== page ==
[00:09:44] Christine Ko: And this dovetails with what Dr. Mel Goodale says an episode 70, that what we perceive is really influenced by what we have experienced in the past. 

[00:09:53] Mel Goodale: People come through different labs, different traditions, different training regimens, and so therefore they apply what they've learned in the past to interpreting what they see. Absolutely true. I think that happens. It's not unusual. 

[00:10:06] Christine Ko: We definitely do use past experience to guide us because we live in an uncertain world. As Dr. Gerd Gigerenzer notes in episode 71:

[00:10:16] Gerd Gigerenzer: Most of our decisions are decisions under uncertainty, not under risk. We do have data, but not enough. 

[00:10:23] Christine Ko: Interestingly Dr. Gigerenzer connects uncertainty with emotions in episode 72.

[00:10:28] Gerd Gigerenzer: Oh, I have a positive attitude towards uncertainty. So imagine the world would be totally predictable. Certain we would know everything that happens in the future. We would know when we die. We would know on what we die. We would know everything. And how boring would that be? There would be no disappointment, no hope, and no reason to have any emotions. You don't even have to trust someone because you know already. Without uncertainty, we wouldn't need emotions. We also would need no intelligence besides maybe calculation. And, nothing would ever be new. No innovation.

[00:11:10] Christine Ko: So if uncertainty allows for innovation and emotions, both can create more meaning in life. As Dr. Kira Schabram says an episode 62,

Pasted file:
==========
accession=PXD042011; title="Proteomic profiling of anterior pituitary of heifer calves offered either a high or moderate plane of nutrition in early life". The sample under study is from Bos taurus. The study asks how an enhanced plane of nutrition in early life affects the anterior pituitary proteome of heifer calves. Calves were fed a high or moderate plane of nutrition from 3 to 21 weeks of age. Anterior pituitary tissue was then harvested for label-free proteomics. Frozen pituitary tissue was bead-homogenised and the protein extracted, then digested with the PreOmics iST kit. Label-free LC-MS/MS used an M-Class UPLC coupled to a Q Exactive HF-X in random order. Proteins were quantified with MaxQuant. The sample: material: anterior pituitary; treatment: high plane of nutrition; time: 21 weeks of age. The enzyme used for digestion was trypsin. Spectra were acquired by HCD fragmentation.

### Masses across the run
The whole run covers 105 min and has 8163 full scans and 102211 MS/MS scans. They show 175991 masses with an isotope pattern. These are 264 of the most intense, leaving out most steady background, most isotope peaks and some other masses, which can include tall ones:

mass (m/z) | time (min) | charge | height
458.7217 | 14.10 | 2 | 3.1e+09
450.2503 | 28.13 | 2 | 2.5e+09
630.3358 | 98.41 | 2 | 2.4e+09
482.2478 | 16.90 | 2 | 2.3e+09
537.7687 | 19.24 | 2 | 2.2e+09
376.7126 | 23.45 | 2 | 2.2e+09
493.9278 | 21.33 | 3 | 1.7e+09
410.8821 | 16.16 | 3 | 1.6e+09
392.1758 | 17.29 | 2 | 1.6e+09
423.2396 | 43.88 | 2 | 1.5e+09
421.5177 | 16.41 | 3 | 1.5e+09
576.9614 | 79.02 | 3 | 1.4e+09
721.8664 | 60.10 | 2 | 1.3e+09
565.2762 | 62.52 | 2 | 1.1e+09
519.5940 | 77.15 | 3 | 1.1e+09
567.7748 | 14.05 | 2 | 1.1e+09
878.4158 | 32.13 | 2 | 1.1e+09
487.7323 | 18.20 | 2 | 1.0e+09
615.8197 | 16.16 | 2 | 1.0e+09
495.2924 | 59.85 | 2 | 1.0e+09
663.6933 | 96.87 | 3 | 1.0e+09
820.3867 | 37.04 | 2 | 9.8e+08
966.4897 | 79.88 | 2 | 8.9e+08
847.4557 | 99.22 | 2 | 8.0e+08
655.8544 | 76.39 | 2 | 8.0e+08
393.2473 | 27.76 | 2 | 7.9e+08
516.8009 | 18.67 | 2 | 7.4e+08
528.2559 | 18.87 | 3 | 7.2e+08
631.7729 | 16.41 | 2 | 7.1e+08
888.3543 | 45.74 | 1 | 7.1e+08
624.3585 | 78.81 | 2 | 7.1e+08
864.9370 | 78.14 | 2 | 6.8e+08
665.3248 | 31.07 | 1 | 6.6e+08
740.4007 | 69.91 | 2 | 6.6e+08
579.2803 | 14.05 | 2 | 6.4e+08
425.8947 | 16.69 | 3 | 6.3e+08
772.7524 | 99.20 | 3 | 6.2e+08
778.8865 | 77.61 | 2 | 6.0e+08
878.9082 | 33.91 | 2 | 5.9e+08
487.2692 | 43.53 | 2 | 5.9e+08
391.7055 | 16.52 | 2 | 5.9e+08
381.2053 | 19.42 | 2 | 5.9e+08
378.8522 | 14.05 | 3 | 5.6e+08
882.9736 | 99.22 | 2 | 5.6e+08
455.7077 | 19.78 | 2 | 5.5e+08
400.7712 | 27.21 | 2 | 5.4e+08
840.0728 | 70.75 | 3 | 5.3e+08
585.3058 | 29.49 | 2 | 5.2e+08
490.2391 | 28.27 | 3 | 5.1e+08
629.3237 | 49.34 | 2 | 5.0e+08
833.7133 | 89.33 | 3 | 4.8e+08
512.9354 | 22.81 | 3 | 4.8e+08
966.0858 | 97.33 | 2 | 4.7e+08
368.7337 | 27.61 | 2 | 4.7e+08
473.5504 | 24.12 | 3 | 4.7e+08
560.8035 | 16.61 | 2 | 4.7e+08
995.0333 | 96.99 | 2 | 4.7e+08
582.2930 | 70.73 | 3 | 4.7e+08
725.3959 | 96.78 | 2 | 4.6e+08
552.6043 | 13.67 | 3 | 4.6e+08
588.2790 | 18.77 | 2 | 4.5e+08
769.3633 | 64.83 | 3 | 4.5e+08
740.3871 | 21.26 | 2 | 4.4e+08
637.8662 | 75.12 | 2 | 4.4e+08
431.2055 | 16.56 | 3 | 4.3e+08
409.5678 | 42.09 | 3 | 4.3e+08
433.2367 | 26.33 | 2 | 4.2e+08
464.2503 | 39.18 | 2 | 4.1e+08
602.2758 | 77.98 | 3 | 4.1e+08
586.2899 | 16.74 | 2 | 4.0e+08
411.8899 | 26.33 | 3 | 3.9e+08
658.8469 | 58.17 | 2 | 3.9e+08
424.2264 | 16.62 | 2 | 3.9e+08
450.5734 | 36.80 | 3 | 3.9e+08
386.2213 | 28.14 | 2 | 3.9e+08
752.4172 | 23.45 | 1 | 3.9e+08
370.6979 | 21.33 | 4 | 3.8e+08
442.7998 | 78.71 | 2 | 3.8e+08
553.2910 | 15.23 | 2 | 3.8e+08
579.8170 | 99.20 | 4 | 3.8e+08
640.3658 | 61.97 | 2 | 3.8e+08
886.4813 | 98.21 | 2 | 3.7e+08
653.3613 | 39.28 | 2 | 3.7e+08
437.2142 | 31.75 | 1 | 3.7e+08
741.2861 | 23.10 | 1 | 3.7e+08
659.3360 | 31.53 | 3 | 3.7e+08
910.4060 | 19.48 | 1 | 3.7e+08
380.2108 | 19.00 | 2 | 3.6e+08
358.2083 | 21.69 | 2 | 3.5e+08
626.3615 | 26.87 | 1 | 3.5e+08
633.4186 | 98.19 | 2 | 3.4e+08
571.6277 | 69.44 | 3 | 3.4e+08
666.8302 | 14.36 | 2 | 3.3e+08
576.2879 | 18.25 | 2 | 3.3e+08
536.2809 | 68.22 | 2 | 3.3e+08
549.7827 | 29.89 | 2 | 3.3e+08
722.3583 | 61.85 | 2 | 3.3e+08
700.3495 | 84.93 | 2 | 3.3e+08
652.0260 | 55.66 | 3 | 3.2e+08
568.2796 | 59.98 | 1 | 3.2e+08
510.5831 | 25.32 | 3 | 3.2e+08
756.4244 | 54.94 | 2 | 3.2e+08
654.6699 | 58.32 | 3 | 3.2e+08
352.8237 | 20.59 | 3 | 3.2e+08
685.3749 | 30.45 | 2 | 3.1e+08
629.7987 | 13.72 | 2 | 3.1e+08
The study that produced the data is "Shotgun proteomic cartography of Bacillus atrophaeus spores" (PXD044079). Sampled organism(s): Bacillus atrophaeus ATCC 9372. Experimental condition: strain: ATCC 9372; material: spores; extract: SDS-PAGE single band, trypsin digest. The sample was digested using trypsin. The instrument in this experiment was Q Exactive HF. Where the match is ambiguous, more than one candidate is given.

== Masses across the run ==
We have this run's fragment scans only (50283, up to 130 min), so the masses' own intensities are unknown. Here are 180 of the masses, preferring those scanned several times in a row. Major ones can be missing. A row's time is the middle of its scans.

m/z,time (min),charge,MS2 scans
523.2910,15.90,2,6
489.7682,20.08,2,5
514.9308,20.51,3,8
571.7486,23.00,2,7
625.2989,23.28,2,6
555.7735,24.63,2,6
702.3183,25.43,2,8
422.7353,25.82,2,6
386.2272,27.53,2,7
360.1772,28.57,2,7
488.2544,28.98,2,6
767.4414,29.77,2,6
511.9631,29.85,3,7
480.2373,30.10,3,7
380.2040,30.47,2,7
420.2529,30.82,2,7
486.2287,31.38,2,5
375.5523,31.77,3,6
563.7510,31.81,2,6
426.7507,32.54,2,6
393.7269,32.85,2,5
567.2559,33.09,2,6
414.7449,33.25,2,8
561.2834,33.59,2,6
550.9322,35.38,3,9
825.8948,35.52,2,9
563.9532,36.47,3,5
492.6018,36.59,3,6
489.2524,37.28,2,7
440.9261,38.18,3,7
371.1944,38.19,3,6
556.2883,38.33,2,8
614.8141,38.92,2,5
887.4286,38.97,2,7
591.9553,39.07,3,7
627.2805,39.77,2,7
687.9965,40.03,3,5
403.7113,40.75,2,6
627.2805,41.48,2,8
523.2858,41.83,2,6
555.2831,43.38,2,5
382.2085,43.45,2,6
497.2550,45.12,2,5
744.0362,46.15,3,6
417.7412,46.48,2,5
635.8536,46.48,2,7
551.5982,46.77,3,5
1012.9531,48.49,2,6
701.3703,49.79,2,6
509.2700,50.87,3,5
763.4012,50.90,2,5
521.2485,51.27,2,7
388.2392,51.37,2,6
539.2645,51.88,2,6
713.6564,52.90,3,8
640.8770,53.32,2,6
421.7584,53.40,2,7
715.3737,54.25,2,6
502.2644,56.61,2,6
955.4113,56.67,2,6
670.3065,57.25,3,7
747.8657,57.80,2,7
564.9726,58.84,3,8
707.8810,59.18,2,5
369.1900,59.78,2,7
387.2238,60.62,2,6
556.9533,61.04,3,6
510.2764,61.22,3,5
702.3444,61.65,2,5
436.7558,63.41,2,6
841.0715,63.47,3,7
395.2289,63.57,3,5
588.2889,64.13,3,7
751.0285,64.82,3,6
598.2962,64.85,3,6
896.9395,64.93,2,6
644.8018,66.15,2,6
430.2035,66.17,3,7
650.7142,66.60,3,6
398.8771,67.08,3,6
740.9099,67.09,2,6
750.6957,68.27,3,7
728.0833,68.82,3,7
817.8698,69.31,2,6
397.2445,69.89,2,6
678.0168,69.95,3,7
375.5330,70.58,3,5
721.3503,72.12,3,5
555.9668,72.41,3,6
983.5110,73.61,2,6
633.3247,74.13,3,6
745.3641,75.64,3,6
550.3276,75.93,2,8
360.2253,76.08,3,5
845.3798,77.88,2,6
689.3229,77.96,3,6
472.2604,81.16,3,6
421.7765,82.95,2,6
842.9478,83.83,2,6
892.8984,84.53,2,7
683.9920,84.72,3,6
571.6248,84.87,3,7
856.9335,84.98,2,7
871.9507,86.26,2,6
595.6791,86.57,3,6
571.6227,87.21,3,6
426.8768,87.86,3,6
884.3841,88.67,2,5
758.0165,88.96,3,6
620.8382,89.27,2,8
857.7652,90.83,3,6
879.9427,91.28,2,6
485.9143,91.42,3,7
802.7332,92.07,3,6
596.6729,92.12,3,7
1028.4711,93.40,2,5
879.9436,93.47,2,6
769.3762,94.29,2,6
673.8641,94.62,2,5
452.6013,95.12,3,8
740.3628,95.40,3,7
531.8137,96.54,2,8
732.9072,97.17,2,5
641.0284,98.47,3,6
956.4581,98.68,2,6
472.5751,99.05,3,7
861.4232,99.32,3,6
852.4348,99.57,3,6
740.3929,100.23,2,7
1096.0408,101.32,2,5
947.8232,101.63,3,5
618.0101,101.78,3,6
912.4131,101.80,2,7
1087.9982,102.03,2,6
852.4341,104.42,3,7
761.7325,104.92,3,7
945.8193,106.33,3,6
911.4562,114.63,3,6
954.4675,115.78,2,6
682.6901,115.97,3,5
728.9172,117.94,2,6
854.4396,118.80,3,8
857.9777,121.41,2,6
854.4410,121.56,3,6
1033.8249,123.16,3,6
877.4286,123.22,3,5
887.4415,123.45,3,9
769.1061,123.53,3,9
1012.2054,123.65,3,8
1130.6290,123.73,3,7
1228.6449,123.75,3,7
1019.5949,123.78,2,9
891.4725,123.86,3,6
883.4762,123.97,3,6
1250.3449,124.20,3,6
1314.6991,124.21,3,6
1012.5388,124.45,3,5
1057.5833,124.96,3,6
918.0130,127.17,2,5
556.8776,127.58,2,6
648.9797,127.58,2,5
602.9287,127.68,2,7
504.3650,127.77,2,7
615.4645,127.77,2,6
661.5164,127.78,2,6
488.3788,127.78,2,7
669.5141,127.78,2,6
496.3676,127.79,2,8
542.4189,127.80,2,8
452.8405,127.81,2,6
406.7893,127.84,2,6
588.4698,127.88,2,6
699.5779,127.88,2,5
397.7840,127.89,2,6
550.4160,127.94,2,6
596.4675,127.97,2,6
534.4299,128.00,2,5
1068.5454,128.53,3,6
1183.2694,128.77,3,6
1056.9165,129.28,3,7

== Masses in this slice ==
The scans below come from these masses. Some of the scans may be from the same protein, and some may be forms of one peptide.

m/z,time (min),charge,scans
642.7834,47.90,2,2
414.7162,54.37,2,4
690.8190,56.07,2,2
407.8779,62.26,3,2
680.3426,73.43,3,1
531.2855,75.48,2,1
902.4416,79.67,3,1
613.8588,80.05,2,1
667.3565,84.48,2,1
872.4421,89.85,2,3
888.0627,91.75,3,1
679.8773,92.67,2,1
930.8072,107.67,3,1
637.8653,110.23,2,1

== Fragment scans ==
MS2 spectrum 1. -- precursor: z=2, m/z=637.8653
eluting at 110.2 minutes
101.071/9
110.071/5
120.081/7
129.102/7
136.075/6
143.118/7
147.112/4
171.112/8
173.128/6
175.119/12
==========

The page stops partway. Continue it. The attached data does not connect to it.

[00:11:19] Kira Schabram: Human beings need meaningfulness in their life. I believe that, and I think the empirical evidence backs that up, that meaningfulness can come from work. And if you are lucky that you see work as a calling and it meets your expectations, I think that can be a really wonderful thing. But if you find meaningfulness outside of work from your family, from your hobbies, your civic organizations, your church, I don't think we should judge that.

[00:11:42] Christine Ko: And Dr. Casey Schukow gives good advice in episode 74, with which I will end this compilation. 

[00:11:48] Casey Schukow: That's a take home message: just try to have fun doing what you do. You're gonna have setbacks. That's life. Take it in stride. Your priorities, stay true to them. 

[00:11:58] Christine Ko: Thank you for listening in to this podcast, I would love your support. And if you're willing to give it, please follow, share, and rate the podcast. I hope that we can all have more fun as we follow our passions and search for meaning.